“Science doesn’t give a shit what you believe!”
That’s one of my favourite t-shirt sayings. Mostly because it’s a great reminder of how easy it is to fool myself into believing what I want to believe rather than what the evidence shows. It’s an especially hard thing with my dogs.
I love my dogs. I’m emotionally invested in them. That means that sometimes I want so deeply to empathize with them that I can project my own human thoughts, emotions, and perceptions on to them. And frankly, that’s not fair.
I recently presented a workshop on agility handling. Most of that workshop talks about the biology of dogs. We discuss how they use their senses of sight and hearing to respond to us, how various communication breakdowns happen, the cognitive abilities of dogs, and learning to recognize their emotional responses to better understand them. Each time I teach this workshop, students always comment on what they didn’t realize about how their dogs perceive their world.
Perhaps when it comes to competitive activities like agility, we get so caught up in “performance” that we look for any explanation that will get us even slightly better results. But I also often see this when people try to explain their dog’s “misbehaviour.” We draw from what we have been told by “dog folk” and mix that with a little projection from our own human experience and VOILA! – we have an “explanation” for why something isn’t working.
But remember, science doesn’t give a shit what you believe happened. The truth is the truth however hidden or unwanted it may be. Personally, I think we owe it to our dogs to check things out and make sure we’re right before just explaining away their behaviour in ways that are convenient for us.
It’s very much like a quote from one of my favourite movies in response to the phrase “Oh well, shit happens.” The character in the movie shoots back, “No. No. Shit takes time. Shit takes effort. Shit doesn’t just happen.” We do ourselves and our dogs a disservice when we take the lazy way out.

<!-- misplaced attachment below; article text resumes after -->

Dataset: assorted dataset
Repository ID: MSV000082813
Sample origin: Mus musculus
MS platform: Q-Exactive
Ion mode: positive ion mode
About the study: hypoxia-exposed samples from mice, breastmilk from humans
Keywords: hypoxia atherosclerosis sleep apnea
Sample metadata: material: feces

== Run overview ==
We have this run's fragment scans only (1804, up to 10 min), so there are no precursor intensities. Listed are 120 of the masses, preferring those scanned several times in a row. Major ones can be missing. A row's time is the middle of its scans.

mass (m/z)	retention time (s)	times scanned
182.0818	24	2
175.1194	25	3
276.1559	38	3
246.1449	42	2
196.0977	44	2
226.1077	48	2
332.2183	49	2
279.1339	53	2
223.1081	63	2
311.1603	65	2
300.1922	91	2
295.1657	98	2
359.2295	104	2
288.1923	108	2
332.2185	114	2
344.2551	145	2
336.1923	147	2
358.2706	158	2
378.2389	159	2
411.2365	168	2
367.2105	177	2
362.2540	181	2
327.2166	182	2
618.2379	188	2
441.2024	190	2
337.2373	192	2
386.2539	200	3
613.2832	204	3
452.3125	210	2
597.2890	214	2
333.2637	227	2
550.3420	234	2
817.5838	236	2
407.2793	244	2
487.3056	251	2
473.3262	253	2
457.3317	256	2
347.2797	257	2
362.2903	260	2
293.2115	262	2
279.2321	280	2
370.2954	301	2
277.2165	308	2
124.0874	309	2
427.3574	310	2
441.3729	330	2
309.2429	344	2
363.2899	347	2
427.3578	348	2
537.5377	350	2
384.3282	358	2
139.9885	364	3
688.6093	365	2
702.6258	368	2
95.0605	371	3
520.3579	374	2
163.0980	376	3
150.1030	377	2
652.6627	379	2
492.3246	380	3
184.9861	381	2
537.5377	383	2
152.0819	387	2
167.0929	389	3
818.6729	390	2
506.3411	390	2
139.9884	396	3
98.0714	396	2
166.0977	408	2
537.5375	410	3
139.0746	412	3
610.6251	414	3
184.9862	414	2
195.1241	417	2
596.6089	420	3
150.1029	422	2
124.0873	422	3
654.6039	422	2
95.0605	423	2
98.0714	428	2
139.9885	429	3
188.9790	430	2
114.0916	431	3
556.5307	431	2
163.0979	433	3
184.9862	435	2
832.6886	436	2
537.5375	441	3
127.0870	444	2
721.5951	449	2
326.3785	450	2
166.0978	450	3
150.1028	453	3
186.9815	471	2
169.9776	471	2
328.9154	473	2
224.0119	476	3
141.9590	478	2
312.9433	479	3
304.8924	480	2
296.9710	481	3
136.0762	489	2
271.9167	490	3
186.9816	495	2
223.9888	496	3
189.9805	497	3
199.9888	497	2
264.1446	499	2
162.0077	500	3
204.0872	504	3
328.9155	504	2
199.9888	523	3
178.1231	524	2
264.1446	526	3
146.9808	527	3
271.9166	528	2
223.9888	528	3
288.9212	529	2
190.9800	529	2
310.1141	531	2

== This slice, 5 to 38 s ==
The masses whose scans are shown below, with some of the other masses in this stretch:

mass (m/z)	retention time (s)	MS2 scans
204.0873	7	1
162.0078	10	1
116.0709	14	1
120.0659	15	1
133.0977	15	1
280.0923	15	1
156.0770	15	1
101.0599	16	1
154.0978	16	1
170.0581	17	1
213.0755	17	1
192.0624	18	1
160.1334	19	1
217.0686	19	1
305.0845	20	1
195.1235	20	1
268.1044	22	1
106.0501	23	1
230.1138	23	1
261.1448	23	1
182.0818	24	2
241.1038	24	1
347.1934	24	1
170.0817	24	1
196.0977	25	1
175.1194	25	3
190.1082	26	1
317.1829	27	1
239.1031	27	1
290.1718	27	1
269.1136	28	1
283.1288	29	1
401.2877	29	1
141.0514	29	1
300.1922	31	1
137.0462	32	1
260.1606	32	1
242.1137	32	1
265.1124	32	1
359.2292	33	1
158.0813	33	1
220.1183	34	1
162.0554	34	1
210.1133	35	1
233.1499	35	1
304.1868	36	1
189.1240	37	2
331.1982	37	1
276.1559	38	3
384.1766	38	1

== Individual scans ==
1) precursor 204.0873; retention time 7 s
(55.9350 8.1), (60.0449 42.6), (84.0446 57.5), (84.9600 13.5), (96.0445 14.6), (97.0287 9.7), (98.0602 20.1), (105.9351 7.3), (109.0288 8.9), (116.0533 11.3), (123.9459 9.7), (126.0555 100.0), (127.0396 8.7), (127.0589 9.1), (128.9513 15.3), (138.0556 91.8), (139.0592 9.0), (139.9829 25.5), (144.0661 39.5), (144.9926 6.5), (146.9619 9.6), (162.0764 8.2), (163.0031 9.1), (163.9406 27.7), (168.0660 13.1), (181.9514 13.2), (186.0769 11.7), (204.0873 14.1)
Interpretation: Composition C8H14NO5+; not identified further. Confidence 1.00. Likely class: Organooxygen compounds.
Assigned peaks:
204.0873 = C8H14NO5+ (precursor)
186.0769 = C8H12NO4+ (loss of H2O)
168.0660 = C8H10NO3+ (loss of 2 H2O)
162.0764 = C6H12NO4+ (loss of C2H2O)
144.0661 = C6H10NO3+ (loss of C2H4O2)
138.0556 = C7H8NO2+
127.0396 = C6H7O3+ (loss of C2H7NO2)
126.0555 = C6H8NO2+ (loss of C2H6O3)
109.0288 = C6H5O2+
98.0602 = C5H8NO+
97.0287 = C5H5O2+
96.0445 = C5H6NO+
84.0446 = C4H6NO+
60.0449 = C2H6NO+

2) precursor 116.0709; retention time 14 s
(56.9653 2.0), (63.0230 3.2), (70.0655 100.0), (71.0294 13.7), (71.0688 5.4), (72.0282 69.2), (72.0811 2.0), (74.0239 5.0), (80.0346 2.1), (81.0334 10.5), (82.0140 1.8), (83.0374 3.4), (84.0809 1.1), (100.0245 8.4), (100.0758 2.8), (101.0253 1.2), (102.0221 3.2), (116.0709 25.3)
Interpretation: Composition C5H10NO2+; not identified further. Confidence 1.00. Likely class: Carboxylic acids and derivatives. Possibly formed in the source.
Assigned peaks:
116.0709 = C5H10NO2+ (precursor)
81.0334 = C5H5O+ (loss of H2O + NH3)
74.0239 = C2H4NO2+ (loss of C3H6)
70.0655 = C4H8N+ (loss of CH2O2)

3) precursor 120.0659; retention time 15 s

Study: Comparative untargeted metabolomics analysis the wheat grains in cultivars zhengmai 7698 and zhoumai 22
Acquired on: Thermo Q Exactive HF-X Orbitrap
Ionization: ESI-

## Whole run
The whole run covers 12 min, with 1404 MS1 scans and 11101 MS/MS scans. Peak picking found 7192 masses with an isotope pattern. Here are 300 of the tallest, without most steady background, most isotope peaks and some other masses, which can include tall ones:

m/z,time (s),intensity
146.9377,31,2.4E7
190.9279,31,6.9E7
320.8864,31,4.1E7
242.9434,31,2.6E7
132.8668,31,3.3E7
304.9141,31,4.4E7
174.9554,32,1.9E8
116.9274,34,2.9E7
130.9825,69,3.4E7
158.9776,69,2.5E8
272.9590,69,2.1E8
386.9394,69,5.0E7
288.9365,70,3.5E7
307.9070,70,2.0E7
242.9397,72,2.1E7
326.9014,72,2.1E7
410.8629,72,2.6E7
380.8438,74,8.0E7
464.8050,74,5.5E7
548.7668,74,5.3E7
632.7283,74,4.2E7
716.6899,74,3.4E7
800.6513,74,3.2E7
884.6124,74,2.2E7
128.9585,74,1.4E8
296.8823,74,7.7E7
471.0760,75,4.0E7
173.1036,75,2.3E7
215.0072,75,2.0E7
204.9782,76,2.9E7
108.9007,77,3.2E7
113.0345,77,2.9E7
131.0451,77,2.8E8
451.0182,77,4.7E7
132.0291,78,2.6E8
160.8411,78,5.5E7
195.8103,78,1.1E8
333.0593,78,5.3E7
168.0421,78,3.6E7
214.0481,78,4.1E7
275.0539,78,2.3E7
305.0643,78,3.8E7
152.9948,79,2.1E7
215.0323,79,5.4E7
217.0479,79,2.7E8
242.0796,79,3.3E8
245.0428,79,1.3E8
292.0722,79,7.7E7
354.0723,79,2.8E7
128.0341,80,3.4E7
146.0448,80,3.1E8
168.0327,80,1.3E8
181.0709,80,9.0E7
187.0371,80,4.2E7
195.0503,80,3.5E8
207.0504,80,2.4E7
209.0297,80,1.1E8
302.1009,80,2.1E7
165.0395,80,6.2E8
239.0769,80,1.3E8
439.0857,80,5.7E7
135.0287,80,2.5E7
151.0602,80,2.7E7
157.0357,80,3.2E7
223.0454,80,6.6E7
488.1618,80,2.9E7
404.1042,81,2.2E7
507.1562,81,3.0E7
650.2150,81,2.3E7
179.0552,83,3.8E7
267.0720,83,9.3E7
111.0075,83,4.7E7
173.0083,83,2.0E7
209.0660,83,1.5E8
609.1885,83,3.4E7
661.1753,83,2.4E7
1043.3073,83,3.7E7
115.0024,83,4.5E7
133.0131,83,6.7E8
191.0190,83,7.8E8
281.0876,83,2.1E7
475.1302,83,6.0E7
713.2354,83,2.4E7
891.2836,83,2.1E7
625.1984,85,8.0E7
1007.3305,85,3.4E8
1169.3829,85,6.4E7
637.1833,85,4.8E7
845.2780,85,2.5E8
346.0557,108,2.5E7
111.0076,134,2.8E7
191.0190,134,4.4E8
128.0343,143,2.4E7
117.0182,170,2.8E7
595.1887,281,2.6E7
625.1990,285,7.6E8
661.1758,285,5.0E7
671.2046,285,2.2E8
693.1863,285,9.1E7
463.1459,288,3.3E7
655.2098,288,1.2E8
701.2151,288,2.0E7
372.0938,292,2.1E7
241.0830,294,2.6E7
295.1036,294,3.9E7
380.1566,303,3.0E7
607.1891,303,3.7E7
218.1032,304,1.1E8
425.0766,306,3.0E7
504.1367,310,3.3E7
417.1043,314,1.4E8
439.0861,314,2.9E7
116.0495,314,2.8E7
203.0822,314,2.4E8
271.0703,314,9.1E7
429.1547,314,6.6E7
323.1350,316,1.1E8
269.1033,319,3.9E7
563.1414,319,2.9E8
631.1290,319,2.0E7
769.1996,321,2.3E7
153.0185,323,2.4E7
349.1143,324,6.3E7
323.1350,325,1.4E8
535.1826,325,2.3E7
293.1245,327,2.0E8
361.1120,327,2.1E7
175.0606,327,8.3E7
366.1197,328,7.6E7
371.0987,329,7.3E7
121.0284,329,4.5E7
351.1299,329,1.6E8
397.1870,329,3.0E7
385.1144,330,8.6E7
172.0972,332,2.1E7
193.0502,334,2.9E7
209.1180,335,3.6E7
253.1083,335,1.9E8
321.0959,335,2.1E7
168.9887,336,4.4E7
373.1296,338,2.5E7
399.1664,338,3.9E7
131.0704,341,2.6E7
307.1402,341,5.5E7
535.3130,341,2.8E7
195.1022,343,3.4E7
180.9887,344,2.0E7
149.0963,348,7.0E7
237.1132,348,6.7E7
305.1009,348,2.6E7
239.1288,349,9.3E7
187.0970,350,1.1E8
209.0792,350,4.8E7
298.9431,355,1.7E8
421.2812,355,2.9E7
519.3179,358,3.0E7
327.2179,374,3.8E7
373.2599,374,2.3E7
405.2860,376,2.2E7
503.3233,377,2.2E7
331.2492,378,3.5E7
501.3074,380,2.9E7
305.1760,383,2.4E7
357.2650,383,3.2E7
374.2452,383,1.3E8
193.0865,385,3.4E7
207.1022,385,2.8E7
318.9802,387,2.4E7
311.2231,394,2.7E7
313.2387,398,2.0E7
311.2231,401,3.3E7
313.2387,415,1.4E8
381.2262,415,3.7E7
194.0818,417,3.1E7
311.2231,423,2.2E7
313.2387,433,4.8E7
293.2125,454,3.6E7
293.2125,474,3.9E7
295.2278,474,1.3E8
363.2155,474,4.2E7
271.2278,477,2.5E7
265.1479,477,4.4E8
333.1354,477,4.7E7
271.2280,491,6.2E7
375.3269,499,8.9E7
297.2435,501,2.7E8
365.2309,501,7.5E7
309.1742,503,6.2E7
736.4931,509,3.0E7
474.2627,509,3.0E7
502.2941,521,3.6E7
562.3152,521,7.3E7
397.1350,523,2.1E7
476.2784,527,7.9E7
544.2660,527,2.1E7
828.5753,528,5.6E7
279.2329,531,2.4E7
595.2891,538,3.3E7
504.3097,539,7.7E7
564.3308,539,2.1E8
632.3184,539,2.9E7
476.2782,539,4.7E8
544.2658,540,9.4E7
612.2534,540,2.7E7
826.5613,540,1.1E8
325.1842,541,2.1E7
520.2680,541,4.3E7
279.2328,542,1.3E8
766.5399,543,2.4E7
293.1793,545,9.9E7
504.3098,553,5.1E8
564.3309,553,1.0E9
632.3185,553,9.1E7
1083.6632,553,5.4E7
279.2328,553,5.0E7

The best way to find out what’s really going on with our dogs is to ask them. But they can’t just talk to us. We have to be observant and may even have to set up situations where we can test their reactions to see what’s really going on. Why doesn’t my dog reply when I give them a cue for a behaviour? Well, maybe they aren’t just being “stubborn” or “ignoring me.” Maybe they don’t really know that cue very well yet. Maybe they have no reason to believe that responding to that cue is in their best interest (e.g., they might get a reward). Or maybe it’s just that they didn’t hear us because we spoke too softly or something else had their attention when we gave the cue.
The only way to know for sure is to test it. All of the explanations and speculations in the world don’t mean a thing if we misinterpret the facts in front of us. All of the research and dog knowledge in the world is worthless if we aren’t seeing what’s really there instead of looking for the things we want to see.
Science may not care what we believe about our dogs but I’m sure that it is confusing and uncomfortable for them when we get it wrong. It takes time and it takes effort to be sure that we understand what’s going on with our dogs. And that means more than reading social media or the latest books and articles about dogs. We need to spend time with THEM. We need to work with THEM. And we need to be willing to see what’s really there and not just what we want to believe.